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Overpumping

Term (also pumping over, circulating) for the mixing of the fermenting grape must with the grape skins (mash), which is particularly common in red wine production. During mash fermentation, the solid components (berries, skins, rape) rise to the surface of the fermentation tank due to the carbon dioxide pressure and form the cap. To maintain contact between the cap and the must, the must is pumped from the bottom and poured over the cap. This forces the extraction of colour and tannins from the grape skins, which are then increasingly released into the must.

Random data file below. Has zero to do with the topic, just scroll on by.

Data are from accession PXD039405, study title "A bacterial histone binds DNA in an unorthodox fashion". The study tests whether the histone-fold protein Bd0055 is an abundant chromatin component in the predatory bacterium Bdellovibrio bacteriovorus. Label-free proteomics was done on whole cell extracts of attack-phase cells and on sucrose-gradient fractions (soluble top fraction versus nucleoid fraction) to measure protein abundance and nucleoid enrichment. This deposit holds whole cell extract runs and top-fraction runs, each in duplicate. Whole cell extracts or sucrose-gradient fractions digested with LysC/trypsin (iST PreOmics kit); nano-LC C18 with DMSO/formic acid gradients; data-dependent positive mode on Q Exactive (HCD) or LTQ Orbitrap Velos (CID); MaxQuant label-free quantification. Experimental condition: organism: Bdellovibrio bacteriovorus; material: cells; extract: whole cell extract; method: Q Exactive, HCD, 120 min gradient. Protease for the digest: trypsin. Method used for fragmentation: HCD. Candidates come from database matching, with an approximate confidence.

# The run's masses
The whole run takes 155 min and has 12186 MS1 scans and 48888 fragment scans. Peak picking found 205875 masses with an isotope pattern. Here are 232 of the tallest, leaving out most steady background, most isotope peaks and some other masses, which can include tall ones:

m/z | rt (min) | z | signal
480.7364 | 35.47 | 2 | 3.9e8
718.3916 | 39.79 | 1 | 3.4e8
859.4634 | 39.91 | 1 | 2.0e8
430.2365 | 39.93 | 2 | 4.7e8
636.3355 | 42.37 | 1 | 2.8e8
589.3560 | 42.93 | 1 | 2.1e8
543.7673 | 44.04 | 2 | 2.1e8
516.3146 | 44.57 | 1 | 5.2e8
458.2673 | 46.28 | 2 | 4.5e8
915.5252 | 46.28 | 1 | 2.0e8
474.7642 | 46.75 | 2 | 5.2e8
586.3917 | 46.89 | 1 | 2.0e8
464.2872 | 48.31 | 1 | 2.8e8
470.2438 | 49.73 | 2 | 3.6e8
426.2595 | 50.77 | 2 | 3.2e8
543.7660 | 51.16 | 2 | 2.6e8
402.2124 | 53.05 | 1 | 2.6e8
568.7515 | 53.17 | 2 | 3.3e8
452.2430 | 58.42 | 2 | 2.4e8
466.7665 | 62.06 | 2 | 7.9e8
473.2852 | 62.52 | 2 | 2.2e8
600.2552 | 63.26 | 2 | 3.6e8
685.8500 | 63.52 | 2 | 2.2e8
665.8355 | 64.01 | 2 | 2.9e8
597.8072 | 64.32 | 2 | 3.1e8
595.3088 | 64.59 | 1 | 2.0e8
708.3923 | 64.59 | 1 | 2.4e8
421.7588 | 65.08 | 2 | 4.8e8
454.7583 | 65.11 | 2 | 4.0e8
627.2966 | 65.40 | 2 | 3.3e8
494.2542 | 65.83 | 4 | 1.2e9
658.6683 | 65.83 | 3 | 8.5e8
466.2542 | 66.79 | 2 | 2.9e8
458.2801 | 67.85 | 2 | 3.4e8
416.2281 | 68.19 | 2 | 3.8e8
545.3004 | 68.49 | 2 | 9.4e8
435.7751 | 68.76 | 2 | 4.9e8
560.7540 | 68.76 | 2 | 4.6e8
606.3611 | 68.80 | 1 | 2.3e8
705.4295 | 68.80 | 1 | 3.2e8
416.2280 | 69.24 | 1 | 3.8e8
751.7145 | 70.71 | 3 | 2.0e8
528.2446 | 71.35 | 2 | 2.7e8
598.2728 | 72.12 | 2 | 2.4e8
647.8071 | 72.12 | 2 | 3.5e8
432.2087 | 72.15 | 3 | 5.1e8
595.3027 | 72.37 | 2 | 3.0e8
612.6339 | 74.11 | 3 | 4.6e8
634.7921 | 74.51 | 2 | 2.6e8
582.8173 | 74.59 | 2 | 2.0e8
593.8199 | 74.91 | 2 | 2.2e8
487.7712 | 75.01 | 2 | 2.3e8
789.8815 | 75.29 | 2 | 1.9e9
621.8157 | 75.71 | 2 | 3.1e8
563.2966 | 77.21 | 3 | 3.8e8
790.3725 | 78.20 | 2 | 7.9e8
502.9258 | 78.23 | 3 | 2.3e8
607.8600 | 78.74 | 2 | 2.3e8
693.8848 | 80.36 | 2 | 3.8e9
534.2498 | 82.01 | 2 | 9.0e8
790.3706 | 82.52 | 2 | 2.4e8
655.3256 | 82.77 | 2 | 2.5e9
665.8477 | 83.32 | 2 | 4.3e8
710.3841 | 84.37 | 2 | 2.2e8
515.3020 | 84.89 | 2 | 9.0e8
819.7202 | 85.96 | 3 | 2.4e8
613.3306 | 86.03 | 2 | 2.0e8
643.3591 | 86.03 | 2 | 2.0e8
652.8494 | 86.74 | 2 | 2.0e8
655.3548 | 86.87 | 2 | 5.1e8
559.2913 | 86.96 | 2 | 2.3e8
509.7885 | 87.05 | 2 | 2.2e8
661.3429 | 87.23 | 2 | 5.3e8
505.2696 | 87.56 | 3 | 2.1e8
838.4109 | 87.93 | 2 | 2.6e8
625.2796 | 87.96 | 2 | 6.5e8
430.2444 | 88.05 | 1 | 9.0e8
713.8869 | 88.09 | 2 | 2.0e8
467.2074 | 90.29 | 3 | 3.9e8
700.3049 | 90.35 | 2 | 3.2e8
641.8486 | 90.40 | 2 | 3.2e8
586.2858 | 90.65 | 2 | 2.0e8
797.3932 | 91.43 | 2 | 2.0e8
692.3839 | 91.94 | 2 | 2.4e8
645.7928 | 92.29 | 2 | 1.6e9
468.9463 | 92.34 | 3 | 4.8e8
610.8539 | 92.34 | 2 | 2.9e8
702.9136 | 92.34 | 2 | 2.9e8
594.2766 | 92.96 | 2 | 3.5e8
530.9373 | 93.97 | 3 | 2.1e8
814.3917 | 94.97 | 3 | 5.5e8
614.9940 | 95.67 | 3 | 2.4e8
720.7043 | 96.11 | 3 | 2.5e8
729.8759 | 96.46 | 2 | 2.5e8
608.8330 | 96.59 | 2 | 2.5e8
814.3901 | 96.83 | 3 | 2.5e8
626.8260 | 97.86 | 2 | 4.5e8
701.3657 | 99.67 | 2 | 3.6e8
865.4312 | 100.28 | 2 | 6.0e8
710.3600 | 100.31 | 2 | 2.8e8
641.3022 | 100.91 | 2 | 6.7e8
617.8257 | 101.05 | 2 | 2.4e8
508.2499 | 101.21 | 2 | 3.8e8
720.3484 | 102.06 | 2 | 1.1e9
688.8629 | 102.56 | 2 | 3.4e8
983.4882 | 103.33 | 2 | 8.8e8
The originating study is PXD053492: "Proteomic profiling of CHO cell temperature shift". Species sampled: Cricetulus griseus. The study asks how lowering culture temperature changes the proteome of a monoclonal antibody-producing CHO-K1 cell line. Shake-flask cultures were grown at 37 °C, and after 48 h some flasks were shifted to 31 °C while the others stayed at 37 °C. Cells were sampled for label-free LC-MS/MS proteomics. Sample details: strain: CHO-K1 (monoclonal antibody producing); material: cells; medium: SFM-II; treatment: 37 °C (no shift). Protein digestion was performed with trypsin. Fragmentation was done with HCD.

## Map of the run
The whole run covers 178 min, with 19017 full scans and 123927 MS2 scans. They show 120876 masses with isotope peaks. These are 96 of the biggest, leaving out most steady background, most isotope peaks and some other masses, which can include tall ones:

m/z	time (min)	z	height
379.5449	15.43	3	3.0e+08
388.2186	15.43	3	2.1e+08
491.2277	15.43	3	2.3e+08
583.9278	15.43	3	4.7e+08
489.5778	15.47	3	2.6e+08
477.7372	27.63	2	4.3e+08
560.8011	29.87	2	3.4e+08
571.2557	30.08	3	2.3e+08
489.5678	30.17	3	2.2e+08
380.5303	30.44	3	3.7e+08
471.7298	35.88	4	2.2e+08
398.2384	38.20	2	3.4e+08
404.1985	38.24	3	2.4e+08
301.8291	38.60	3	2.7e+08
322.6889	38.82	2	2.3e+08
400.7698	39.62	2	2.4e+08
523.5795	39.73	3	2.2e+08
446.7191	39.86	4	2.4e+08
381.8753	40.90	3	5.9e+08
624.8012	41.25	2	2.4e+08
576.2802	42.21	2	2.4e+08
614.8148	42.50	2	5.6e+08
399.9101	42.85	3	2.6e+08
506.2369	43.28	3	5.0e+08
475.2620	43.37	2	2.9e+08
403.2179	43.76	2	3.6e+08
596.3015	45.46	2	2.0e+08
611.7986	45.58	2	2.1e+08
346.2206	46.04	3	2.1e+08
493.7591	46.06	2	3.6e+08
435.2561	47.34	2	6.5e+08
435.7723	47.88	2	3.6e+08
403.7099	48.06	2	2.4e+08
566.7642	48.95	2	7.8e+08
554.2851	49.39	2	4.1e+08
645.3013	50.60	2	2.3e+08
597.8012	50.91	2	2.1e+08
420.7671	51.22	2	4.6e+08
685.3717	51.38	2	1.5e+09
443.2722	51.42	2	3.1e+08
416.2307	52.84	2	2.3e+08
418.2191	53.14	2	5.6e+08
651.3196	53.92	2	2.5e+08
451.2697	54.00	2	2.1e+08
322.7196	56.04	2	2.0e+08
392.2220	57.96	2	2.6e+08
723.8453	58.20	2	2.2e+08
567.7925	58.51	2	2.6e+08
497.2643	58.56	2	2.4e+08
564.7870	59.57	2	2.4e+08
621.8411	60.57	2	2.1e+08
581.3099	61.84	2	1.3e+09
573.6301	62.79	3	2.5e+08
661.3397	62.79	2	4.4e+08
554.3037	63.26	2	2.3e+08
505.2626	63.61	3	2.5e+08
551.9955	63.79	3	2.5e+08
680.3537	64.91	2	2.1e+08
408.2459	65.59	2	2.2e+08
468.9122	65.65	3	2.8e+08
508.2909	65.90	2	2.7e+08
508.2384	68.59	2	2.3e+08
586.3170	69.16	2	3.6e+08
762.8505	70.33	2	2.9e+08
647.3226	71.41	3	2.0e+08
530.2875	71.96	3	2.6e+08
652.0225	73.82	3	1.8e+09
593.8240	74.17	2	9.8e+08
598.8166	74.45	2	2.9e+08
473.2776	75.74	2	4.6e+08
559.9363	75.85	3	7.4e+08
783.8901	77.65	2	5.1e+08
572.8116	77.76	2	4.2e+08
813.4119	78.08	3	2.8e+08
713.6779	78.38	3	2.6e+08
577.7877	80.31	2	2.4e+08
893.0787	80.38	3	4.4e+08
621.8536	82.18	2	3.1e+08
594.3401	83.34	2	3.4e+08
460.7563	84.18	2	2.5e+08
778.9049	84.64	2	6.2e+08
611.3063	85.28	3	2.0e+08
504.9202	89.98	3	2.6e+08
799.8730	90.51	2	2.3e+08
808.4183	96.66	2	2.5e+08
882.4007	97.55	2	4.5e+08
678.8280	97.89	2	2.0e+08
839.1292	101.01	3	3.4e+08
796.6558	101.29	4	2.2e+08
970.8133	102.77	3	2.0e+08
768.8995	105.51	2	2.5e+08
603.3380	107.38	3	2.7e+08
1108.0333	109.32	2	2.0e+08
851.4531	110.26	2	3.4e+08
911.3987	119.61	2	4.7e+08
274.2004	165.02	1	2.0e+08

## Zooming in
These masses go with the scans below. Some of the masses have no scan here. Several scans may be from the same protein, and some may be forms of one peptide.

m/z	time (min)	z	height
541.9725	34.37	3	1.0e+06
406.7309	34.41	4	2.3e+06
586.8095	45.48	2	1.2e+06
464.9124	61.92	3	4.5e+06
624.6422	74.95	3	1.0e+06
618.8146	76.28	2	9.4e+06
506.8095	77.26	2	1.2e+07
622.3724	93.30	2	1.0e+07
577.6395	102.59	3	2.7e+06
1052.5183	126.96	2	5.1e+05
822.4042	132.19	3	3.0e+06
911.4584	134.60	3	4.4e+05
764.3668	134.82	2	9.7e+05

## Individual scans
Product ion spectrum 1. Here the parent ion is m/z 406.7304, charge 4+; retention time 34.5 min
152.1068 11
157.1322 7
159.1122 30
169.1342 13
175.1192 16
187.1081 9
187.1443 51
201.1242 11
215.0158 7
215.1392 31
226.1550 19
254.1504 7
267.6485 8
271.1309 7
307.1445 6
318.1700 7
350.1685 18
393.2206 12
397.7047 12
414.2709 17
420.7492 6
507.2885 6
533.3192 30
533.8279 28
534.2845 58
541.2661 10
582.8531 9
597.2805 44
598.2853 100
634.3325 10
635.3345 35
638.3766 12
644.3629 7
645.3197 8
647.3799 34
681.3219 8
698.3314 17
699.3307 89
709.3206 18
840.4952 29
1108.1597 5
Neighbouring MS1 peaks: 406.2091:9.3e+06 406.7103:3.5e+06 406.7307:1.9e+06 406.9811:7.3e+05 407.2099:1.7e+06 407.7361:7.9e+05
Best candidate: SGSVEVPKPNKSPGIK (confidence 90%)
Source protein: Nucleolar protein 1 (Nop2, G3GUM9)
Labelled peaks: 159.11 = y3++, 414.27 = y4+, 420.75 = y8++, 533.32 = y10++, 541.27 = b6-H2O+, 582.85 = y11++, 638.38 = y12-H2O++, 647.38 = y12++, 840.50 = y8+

Alternatively, the cap is submerged mechanically or manually (French pigeage). At the beginning of fermentation during the first few days, this process takes place several times a day and must then be completed at the best possible time. This also depends on the varying colour intensity of the grape skins, depending on the grape variety. The resulting supply of oxygen favours oxidative processes. These techniques are also used in combination with autovinification in large wineries. Other similar processes are listed under the keyword extraction.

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